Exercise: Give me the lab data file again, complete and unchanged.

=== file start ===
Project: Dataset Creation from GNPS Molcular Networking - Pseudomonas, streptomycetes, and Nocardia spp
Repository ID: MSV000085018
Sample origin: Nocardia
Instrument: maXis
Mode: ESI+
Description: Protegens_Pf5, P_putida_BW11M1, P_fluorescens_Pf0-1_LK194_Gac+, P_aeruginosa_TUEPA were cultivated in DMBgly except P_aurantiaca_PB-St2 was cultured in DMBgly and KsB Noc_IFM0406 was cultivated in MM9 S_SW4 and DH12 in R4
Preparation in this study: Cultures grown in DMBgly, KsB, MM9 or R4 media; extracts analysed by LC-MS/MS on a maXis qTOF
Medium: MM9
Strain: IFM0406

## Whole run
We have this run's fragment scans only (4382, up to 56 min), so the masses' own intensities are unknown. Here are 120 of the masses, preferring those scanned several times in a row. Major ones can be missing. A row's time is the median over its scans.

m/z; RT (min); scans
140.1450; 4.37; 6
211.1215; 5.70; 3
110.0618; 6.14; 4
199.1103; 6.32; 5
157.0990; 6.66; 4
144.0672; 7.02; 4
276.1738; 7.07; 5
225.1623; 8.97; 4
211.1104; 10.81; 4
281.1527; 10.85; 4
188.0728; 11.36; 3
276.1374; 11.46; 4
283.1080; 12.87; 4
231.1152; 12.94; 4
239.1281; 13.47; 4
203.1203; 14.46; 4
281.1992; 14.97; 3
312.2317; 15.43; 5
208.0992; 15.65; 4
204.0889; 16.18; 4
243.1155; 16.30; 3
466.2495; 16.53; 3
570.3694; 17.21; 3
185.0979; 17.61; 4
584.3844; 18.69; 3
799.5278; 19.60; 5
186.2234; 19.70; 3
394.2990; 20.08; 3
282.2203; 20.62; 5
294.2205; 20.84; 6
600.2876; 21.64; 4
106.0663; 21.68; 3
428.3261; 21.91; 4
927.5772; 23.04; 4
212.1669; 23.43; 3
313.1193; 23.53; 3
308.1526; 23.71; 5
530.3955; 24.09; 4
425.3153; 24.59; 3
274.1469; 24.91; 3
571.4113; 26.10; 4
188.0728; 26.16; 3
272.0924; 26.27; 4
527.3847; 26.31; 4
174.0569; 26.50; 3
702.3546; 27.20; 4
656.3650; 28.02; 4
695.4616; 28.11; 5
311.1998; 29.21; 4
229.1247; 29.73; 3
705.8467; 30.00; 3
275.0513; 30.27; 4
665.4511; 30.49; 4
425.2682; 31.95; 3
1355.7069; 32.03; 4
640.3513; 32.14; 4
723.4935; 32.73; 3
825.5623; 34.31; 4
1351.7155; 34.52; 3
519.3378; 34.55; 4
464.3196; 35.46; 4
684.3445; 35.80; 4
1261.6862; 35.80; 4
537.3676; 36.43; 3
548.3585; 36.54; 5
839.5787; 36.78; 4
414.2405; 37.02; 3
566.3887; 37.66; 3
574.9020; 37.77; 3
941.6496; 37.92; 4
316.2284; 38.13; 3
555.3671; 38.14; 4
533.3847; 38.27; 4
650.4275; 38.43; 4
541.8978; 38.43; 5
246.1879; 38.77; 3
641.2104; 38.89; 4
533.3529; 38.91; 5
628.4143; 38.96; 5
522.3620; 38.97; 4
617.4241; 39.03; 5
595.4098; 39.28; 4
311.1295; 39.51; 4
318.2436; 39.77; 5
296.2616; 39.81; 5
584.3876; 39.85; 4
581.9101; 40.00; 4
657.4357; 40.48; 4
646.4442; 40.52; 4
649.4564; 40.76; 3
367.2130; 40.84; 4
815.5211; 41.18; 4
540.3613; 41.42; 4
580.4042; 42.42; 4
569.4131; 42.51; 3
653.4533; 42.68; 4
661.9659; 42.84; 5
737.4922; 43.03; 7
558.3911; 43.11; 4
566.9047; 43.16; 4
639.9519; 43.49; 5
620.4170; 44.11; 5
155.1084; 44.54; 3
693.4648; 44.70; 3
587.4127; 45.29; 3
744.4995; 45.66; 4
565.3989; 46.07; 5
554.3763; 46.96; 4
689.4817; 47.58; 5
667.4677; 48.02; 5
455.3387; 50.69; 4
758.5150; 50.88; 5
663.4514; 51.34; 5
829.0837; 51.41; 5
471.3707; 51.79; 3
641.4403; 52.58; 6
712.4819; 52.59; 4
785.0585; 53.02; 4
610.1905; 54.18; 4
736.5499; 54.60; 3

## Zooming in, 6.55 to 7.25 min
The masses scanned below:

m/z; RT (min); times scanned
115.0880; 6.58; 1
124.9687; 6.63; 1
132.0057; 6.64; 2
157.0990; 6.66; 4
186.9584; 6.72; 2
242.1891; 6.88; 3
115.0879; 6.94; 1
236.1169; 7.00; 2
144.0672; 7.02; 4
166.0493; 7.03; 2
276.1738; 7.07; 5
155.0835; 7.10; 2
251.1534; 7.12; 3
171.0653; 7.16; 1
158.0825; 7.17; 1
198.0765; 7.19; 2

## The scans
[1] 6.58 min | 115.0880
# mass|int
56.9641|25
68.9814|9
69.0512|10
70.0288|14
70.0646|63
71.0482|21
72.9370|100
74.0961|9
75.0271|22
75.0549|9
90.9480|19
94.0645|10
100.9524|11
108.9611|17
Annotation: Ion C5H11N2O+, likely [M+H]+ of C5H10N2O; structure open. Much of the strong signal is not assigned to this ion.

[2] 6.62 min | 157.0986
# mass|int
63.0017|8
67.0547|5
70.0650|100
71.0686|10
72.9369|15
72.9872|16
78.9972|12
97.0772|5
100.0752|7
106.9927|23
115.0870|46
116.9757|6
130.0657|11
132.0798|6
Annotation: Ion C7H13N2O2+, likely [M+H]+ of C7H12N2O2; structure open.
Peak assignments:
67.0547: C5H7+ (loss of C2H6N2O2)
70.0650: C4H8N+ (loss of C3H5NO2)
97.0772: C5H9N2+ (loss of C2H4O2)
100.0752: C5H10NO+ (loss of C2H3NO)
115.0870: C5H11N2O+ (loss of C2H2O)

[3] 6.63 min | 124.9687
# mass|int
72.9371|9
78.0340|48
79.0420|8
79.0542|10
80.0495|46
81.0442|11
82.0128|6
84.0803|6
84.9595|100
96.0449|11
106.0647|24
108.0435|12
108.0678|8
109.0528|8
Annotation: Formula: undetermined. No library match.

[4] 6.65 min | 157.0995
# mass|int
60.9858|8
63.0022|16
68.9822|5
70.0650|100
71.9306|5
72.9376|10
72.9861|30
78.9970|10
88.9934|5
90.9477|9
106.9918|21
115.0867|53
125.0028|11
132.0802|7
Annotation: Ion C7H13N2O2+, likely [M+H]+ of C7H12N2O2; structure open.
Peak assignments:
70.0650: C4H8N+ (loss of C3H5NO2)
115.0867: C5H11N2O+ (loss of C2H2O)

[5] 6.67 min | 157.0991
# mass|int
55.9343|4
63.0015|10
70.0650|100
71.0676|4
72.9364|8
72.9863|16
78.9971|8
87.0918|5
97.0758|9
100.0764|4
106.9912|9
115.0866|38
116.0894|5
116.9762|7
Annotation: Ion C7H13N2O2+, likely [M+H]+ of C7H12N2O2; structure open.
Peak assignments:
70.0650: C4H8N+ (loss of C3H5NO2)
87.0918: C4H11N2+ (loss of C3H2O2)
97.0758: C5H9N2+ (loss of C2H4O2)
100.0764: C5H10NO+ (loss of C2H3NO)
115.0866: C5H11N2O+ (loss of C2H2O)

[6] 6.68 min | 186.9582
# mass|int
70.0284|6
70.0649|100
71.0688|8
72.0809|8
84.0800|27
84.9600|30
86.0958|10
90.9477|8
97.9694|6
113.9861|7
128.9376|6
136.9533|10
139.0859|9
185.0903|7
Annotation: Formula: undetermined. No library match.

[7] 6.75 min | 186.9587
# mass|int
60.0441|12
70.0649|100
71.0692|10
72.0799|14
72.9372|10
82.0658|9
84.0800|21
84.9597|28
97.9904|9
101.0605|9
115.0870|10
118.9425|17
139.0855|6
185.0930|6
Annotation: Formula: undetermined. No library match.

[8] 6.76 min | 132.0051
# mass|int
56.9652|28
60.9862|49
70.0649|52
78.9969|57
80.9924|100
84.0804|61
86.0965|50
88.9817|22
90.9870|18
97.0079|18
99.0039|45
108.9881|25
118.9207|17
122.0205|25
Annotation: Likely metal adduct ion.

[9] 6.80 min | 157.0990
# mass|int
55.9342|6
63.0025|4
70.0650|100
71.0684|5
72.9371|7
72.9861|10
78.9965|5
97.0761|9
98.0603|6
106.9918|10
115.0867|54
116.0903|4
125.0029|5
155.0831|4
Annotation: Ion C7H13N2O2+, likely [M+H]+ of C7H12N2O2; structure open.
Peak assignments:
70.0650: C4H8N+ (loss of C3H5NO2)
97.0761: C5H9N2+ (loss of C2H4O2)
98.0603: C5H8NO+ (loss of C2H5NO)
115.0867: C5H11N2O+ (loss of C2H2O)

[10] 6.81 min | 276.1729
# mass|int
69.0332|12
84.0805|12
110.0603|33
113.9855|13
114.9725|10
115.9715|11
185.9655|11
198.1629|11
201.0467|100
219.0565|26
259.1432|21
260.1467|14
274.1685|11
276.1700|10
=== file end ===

Project: Dataset Creation from GNPS Molcular Networking - Pseudomonas, streptomycetes, and Nocardia spp
Repository ID: MSV000085018
Sample origin: Nocardia
Instrument: maXis
Mode: ESI+
Description: Protegens_Pf5, P_putida_BW11M1, P_fluorescens_Pf0-1_LK194_Gac+, P_aeruginosa_TUEPA were cultivated in DMBgly except P_aurantiaca_PB-St2 was cultured in DMBgly and KsB Noc_IFM0406 was cultivated in MM9 S_SW4 and DH12 in R4
Preparation in this study: Cultures grown in DMBgly, KsB, MM9 or R4 media; extracts analysed by LC-MS/MS on a maXis qTOF
Medium: MM9
Strain: IFM0406

## Whole run
We have this run's fragment scans only (4382, up to 56 min), so the masses' own intensities are unknown. Here are 120 of the masses, preferring those scanned several times in a row. Major ones can be missing. A row's time is the median over its scans.

m/z; RT (min); scans
140.1450; 4.37; 6
211.1215; 5.70; 3
110.0618; 6.14; 4
199.1103; 6.32; 5
157.0990; 6.66; 4
144.0672; 7.02; 4
276.1738; 7.07; 5
225.1623; 8.97; 4
211.1104; 10.81; 4
281.1527; 10.85; 4
188.0728; 11.36; 3
276.1374; 11.46; 4
283.1080; 12.87; 4
231.1152; 12.94; 4
239.1281; 13.47; 4
203.1203; 14.46; 4
281.1992; 14.97; 3
312.2317; 15.43; 5
208.0992; 15.65; 4
204.0889; 16.18; 4
243.1155; 16.30; 3
466.2495; 16.53; 3
570.3694; 17.21; 3
185.0979; 17.61; 4
584.3844; 18.69; 3
799.5278; 19.60; 5
186.2234; 19.70; 3
394.2990; 20.08; 3
282.2203; 20.62; 5
294.2205; 20.84; 6
600.2876; 21.64; 4
106.0663; 21.68; 3
428.3261; 21.91; 4
927.5772; 23.04; 4
212.1669; 23.43; 3
313.1193; 23.53; 3
308.1526; 23.71; 5
530.3955; 24.09; 4
425.3153; 24.59; 3
274.1469; 24.91; 3
571.4113; 26.10; 4
188.0728; 26.16; 3
272.0924; 26.27; 4
527.3847; 26.31; 4
174.0569; 26.50; 3
702.3546; 27.20; 4
656.3650; 28.02; 4
695.4616; 28.11; 5
311.1998; 29.21; 4
229.1247; 29.73; 3
705.8467; 30.00; 3
275.0513; 30.27; 4
665.4511; 30.49; 4
425.2682; 31.95; 3
1355.7069; 32.03; 4
640.3513; 32.14; 4
723.4935; 32.73; 3
825.5623; 34.31; 4
1351.7155; 34.52; 3
519.3378; 34.55; 4
464.3196; 35.46; 4
684.3445; 35.80; 4
1261.6862; 35.80; 4
537.3676; 36.43; 3
548.3585; 36.54; 5
839.5787; 36.78; 4
414.2405; 37.02; 3
566.3887; 37.66; 3
574.9020; 37.77; 3
941.6496; 37.92; 4
316.2284; 38.13; 3
555.3671; 38.14; 4
533.3847; 38.27; 4
650.4275; 38.43; 4
541.8978; 38.43; 5
246.1879; 38.77; 3
641.2104; 38.89; 4
533.3529; 38.91; 5
628.4143; 38.96; 5
522.3620; 38.97; 4
617.4241; 39.03; 5
595.4098; 39.28; 4
311.1295; 39.51; 4
318.2436; 39.77; 5
296.2616; 39.81; 5
584.3876; 39.85; 4
581.9101; 40.00; 4
657.4357; 40.48; 4
646.4442; 40.52; 4
649.4564; 40.76; 3
367.2130; 40.84; 4
815.5211; 41.18; 4
540.3613; 41.42; 4
580.4042; 42.42; 4
569.4131; 42.51; 3
653.4533; 42.68; 4
661.9659; 42.84; 5
737.4922; 43.03; 7
558.3911; 43.11; 4
566.9047; 43.16; 4
639.9519; 43.49; 5
620.4170; 44.11; 5
155.1084; 44.54; 3
693.4648; 44.70; 3
587.4127; 45.29; 3
744.4995; 45.66; 4
565.3989; 46.07; 5
554.3763; 46.96; 4
689.4817; 47.58; 5
667.4677; 48.02; 5
455.3387; 50.69; 4
758.5150; 50.88; 5
663.4514; 51.34; 5
829.0837; 51.41; 5
471.3707; 51.79; 3
641.4403; 52.58; 6
712.4819; 52.59; 4
785.0585; 53.02; 4
610.1905; 54.18; 4
736.5499; 54.60; 3

## Zooming in, 6.55 to 7.25 min
The masses scanned below:

m/z; RT (min); times scanned
115.0880; 6.58; 1
124.9687; 6.63; 1
132.0057; 6.64; 2
157.0990; 6.66; 4
186.9584; 6.72; 2
242.1891; 6.88; 3
115.0879; 6.94; 1
236.1169; 7.00; 2
144.0672; 7.02; 4
166.0493; 7.03; 2
276.1738; 7.07; 5
155.0835; 7.10; 2
251.1534; 7.12; 3
171.0653; 7.16; 1
158.0825; 7.17; 1
198.0765; 7.19; 2

## The scans
[1] 6.58 min | 115.0880
# mass|int
56.9641|25
68.9814|9
69.0512|10
70.0288|14
70.0646|63
71.0482|21
72.9370|100
74.0961|9
75.0271|22
75.0549|9
90.9480|19
94.0645|10
100.9524|11
108.9611|17
Annotation: Ion C5H11N2O+, likely [M+H]+ of C5H10N2O; structure open. Much of the strong signal is not assigned to this ion.

[2] 6.62 min | 157.0986
# mass|int
63.0017|8
67.0547|5
70.0650|100
71.0686|10
72.9369|15
72.9872|16
78.9972|12
97.0772|5
100.0752|7
106.9927|23
115.0870|46
116.9757|6
130.0657|11
132.0798|6
Annotation: Ion C7H13N2O2+, likely [M+H]+ of C7H12N2O2; structure open.
Peak assignments:
67.0547: C5H7+ (loss of C2H6N2O2)
70.0650: C4H8N+ (loss of C3H5NO2)
97.0772: C5H9N2+ (loss of C2H4O2)
100.0752: C5H10NO+ (loss of C2H3NO)
115.0870: C5H11N2O+ (loss of C2H2O)

[3] 6.63 min | 124.9687
# mass|int
72.9371|9
78.0340|48
79.0420|8
79.0542|10
80.0495|46
81.0442|11
82.0128|6
84.0803|6
84.9595|100
96.0449|11
106.0647|24
108.0435|12
108.0678|8
109.0528|8
Annotation: Formula: undetermined. No library match.

[4] 6.65 min | 157.0995
# mass|int
60.9858|8
63.0022|16
68.9822|5
70.0650|100
71.9306|5
72.9376|10
72.9861|30
78.9970|10
88.9934|5
90.9477|9
106.9918|21
115.0867|53
125.0028|11
132.0802|7
Annotation: Ion C7H13N2O2+, likely [M+H]+ of C7H12N2O2; structure open.
Peak assignments:
70.0650: C4H8N+ (loss of C3H5NO2)
115.0867: C5H11N2O+ (loss of C2H2O)

[5] 6.67 min | 157.0991
# mass|int
55.9343|4
63.0015|10
70.0650|100
71.0676|4
72.9364|8
72.9863|16
78.9971|8
87.0918|5
97.0758|9
100.0764|4
106.9912|9
115.0866|38
116.0894|5
116.9762|7
Annotation: Ion C7H13N2O2+, likely [M+H]+ of C7H12N2O2; structure open.
Peak assignments:
70.0650: C4H8N+ (loss of C3H5NO2)
87.0918: C4H11N2+ (loss of C3H2O2)
97.0758: C5H9N2+ (loss of C2H4O2)
100.0764: C5H10NO+ (loss of C2H3NO)
115.0866: C5H11N2O+ (loss of C2H2O)

[6] 6.68 min | 186.9582
# mass|int
70.0284|6
70.0649|100
71.0688|8
72.0809|8
84.0800|27
84.9600|30
86.0958|10
90.9477|8
97.9694|6
113.9861|7
128.9376|6
136.9533|10
139.0859|9
185.0903|7
Annotation: Formula: undetermined. No library match.

[7] 6.75 min | 186.9587
# mass|int
60.0441|12
70.0649|100
71.0692|10
72.0799|14
72.9372|10
82.0658|9
84.0800|21
84.9597|28
97.9904|9
101.0605|9
115.0870|10
118.9425|17
139.0855|6
185.0930|6
Annotation: Formula: undetermined. No library match.

[8] 6.76 min | 132.0051
# mass|int
56.9652|28
60.9862|49
70.0649|52
78.9969|57
80.9924|100
84.0804|61
86.0965|50
88.9817|22
90.9870|18
97.0079|18
99.0039|45
108.9881|25
118.9207|17
122.0205|25
Annotation: Likely metal adduct ion.

[9] 6.80 min | 157.0990
# mass|int
55.9342|6
63.0025|4
70.0650|100
71.0684|5
72.9371|7
72.9861|10
78.9965|5
97.0761|9
98.0603|6
106.9918|10
115.0867|54
116.0903|4
125.0029|5
155.0831|4
Annotation: Ion C7H13N2O2+, likely [M+H]+ of C7H12N2O2; structure open.
Peak assignments:
70.0650: C4H8N+ (loss of C3H5NO2)
97.0761: C5H9N2+ (loss of C2H4O2)
98.0603: C5H8NO+ (loss of C2H5NO)
115.0867: C5H11N2O+ (loss of C2H2O)

[10] 6.81 min | 276.1729
# mass|int
69.0332|12
84.0805|12
110.0603|33
113.9855|13
114.9725|10
115.9715|11
185.9655|11
198.1629|11
201.0467|100
219.0565|26
259.1432|21
260.1467|14
274.1685|11
276.1700|10